Unless it was Israelis, and possibly George Soros (or Rupert Murdoch?), who just wanted to check that everything was going according to plan while MH370's twin was silently waiting for its day in a hangar in Tel Aviv. [cat stroke]

      1. Anonymous Coward
        Anonymous Coward

        Re: "[Iran] hijacked the aircraft and they landed it in a place that nobody can see or find it."

        and possibly George Soros

        Wow, where did that come from? Since when has George Soros been associated with espionage activities? Curious..

        1. Yet Another Anonymous coward Silver badge

          Re: "[Iran] hijacked the aircraft and they landed it in a place that nobody can see or find it."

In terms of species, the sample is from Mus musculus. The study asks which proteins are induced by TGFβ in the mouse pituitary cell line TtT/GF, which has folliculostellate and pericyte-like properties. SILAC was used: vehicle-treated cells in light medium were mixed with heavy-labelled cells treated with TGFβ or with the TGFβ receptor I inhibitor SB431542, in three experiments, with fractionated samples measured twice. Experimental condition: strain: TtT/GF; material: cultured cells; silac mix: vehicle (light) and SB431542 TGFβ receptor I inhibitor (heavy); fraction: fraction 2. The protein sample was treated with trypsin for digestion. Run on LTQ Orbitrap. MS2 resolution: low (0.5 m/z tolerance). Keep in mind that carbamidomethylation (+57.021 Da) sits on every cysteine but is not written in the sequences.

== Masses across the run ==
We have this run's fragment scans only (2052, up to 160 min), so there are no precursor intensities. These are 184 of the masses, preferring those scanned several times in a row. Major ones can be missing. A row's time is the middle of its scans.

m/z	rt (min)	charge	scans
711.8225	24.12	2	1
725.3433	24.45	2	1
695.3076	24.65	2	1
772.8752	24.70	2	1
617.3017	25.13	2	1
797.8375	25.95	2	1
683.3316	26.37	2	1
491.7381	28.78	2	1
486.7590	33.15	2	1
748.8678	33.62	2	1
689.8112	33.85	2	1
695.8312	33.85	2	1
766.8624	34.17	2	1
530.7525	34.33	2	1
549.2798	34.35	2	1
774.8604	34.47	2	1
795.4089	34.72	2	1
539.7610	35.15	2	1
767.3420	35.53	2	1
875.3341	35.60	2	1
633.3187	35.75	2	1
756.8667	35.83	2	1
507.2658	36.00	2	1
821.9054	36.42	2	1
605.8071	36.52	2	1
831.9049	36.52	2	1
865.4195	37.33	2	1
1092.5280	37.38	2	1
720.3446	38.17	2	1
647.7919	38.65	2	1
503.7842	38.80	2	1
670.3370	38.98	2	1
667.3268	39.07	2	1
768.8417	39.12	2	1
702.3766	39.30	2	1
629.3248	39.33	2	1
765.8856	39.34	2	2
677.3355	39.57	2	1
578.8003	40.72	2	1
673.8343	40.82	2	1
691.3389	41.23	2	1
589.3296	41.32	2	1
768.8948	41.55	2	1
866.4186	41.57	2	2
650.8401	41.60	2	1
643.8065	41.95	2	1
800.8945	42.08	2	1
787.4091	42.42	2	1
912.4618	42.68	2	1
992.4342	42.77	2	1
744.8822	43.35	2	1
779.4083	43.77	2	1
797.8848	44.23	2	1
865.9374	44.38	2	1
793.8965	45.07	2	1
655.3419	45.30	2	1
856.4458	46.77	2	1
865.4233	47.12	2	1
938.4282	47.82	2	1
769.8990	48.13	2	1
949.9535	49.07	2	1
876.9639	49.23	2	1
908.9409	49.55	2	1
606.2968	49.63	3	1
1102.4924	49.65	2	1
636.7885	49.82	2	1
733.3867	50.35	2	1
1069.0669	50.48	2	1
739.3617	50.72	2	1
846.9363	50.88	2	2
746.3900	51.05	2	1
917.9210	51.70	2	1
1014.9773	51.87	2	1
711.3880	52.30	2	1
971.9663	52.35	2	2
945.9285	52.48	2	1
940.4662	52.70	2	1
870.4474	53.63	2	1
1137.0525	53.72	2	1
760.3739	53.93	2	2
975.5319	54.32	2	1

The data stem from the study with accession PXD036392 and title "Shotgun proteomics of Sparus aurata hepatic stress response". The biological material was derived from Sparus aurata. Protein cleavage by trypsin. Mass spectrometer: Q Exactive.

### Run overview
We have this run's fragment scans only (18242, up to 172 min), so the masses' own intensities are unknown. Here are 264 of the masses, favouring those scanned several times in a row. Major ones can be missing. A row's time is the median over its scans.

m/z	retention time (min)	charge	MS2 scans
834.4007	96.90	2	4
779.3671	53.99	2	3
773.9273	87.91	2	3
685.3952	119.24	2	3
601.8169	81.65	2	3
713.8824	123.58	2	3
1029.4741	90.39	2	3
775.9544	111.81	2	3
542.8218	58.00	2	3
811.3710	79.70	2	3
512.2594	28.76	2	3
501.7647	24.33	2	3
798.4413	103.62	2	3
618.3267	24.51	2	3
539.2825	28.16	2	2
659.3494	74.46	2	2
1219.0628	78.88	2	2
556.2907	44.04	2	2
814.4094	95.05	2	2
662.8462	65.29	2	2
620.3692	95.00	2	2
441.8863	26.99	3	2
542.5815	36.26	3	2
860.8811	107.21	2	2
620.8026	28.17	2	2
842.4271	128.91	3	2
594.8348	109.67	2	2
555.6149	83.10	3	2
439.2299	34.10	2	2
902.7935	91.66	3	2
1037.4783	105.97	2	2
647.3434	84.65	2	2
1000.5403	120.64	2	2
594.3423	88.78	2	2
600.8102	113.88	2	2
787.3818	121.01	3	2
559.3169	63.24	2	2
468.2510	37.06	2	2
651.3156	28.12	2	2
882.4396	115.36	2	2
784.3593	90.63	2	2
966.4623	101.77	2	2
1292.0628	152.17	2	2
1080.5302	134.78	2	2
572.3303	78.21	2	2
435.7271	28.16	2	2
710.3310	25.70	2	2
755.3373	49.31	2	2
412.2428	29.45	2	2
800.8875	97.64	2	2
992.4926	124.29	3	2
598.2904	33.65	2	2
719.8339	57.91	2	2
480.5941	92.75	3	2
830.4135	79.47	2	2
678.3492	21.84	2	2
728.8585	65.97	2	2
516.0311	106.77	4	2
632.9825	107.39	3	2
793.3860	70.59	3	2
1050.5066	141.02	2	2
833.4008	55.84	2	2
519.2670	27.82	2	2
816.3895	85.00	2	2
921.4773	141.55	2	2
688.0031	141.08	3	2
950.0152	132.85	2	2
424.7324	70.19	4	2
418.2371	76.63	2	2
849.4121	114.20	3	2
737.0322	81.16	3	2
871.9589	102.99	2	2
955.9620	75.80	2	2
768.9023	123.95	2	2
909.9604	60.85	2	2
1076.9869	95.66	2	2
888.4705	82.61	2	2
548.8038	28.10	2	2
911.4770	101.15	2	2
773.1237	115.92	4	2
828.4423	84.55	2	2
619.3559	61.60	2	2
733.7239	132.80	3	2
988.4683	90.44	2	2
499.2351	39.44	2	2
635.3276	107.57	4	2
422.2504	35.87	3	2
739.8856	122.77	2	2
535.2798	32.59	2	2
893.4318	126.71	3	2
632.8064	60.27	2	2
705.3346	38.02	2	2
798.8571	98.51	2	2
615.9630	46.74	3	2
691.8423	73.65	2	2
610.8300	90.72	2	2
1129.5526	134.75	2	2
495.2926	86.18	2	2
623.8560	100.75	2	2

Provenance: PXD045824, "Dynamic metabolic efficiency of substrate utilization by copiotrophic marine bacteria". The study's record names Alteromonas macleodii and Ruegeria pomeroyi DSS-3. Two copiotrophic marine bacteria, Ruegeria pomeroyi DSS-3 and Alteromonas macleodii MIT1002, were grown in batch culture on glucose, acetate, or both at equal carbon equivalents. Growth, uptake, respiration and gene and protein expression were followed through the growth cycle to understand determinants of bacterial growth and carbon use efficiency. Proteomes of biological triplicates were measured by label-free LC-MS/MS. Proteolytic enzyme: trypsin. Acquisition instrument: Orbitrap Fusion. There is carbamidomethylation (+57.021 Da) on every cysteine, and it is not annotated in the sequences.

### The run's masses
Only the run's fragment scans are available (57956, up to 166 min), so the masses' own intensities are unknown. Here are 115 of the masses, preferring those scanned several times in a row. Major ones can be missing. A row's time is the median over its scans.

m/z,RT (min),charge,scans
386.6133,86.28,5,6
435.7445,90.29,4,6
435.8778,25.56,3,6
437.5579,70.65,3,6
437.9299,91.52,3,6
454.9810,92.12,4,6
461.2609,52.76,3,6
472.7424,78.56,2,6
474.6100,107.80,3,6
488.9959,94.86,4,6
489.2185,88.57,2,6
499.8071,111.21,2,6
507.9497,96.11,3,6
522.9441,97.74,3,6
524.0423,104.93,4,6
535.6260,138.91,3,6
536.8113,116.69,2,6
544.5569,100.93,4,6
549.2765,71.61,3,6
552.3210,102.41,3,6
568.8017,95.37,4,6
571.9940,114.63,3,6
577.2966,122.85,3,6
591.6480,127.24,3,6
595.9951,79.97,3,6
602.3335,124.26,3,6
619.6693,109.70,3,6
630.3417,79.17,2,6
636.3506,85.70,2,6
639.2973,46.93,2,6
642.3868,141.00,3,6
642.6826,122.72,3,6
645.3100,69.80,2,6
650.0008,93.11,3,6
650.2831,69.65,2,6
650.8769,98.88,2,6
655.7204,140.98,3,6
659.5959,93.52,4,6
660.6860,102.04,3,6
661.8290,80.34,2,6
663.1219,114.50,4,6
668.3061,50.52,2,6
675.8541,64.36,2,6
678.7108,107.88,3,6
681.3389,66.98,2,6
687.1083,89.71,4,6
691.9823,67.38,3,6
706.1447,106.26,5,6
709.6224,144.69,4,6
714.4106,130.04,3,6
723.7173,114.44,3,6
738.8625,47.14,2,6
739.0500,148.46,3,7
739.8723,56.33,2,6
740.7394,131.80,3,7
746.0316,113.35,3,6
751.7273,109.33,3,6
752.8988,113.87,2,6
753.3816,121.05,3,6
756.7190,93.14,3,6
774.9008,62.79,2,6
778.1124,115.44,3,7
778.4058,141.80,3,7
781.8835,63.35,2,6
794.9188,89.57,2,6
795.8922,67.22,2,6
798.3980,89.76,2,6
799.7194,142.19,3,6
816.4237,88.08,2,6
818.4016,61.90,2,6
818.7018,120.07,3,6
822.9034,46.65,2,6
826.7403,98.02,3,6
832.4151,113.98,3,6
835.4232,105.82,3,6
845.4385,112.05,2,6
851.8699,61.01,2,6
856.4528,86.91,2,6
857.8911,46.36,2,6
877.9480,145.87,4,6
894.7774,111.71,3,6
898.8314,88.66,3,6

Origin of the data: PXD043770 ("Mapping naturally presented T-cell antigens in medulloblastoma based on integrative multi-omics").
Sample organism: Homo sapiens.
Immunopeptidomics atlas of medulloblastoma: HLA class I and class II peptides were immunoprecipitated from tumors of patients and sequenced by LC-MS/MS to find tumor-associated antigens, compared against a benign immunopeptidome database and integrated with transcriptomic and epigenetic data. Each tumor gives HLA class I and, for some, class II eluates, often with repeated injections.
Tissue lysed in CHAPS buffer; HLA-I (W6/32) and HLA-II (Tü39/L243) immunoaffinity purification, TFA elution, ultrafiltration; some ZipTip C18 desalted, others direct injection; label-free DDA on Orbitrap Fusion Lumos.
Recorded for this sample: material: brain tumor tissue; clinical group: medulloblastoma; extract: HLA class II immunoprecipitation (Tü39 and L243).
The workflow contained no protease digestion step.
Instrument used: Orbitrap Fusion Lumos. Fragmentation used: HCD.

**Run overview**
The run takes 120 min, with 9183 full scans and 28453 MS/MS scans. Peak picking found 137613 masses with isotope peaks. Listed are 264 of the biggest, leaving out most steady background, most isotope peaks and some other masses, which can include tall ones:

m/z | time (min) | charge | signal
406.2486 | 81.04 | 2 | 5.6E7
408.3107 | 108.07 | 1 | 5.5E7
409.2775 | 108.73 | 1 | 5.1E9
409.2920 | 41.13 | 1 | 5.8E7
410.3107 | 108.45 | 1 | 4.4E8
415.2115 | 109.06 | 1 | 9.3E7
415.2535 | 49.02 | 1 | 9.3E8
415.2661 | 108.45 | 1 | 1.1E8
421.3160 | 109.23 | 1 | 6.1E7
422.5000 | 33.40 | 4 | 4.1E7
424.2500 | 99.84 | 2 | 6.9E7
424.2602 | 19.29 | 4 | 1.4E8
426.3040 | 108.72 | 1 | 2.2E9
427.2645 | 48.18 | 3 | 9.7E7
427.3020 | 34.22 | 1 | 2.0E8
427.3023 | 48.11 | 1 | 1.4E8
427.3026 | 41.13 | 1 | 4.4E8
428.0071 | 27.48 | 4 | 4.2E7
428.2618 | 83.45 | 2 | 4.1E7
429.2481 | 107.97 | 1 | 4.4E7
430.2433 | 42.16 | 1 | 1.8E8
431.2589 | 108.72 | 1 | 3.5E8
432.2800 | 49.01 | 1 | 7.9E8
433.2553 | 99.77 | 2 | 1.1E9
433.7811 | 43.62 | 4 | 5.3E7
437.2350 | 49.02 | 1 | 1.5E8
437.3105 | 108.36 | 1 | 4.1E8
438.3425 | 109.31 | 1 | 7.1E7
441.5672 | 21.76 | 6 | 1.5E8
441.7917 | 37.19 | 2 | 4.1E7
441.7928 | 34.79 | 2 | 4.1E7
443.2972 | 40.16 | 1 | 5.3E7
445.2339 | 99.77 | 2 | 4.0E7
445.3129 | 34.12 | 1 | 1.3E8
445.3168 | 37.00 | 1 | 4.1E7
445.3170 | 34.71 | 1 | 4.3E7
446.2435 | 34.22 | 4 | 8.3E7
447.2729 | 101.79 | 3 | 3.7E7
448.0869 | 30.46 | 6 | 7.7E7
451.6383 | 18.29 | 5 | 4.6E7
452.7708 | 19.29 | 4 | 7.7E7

>Since when has George Soros been associated with espionage activities?

          Bill Gates is now a good guy, Maxwell is dead and nobody can take the idea of Beardie Branson as a Bond villain seriously so he's all that's left

          1. Brad Ackerman
            Black Helicopters

            Re: "[Iran] hijacked the aircraft and they landed it in a place that nobody can see or find it."

            Ellis BillingtonLarry Ellison owns a private island and a megayacht. How is it possible that he's not a Bond villain?

            1. Yet Another Anonymous coward Silver badge

              Re: "[Iran] hijacked the aircraft and they landed it in a place that nobody can see or find it."

              Nobody makes fun of him because we know he IS a Bond villain.

      2. disgruntled yank

        Re: "[Iran] hijacked the aircraft and they landed it in a place that nobody can see or find it."

        The Masons are weeping bitterly, and wondering why nobody loves them anymore.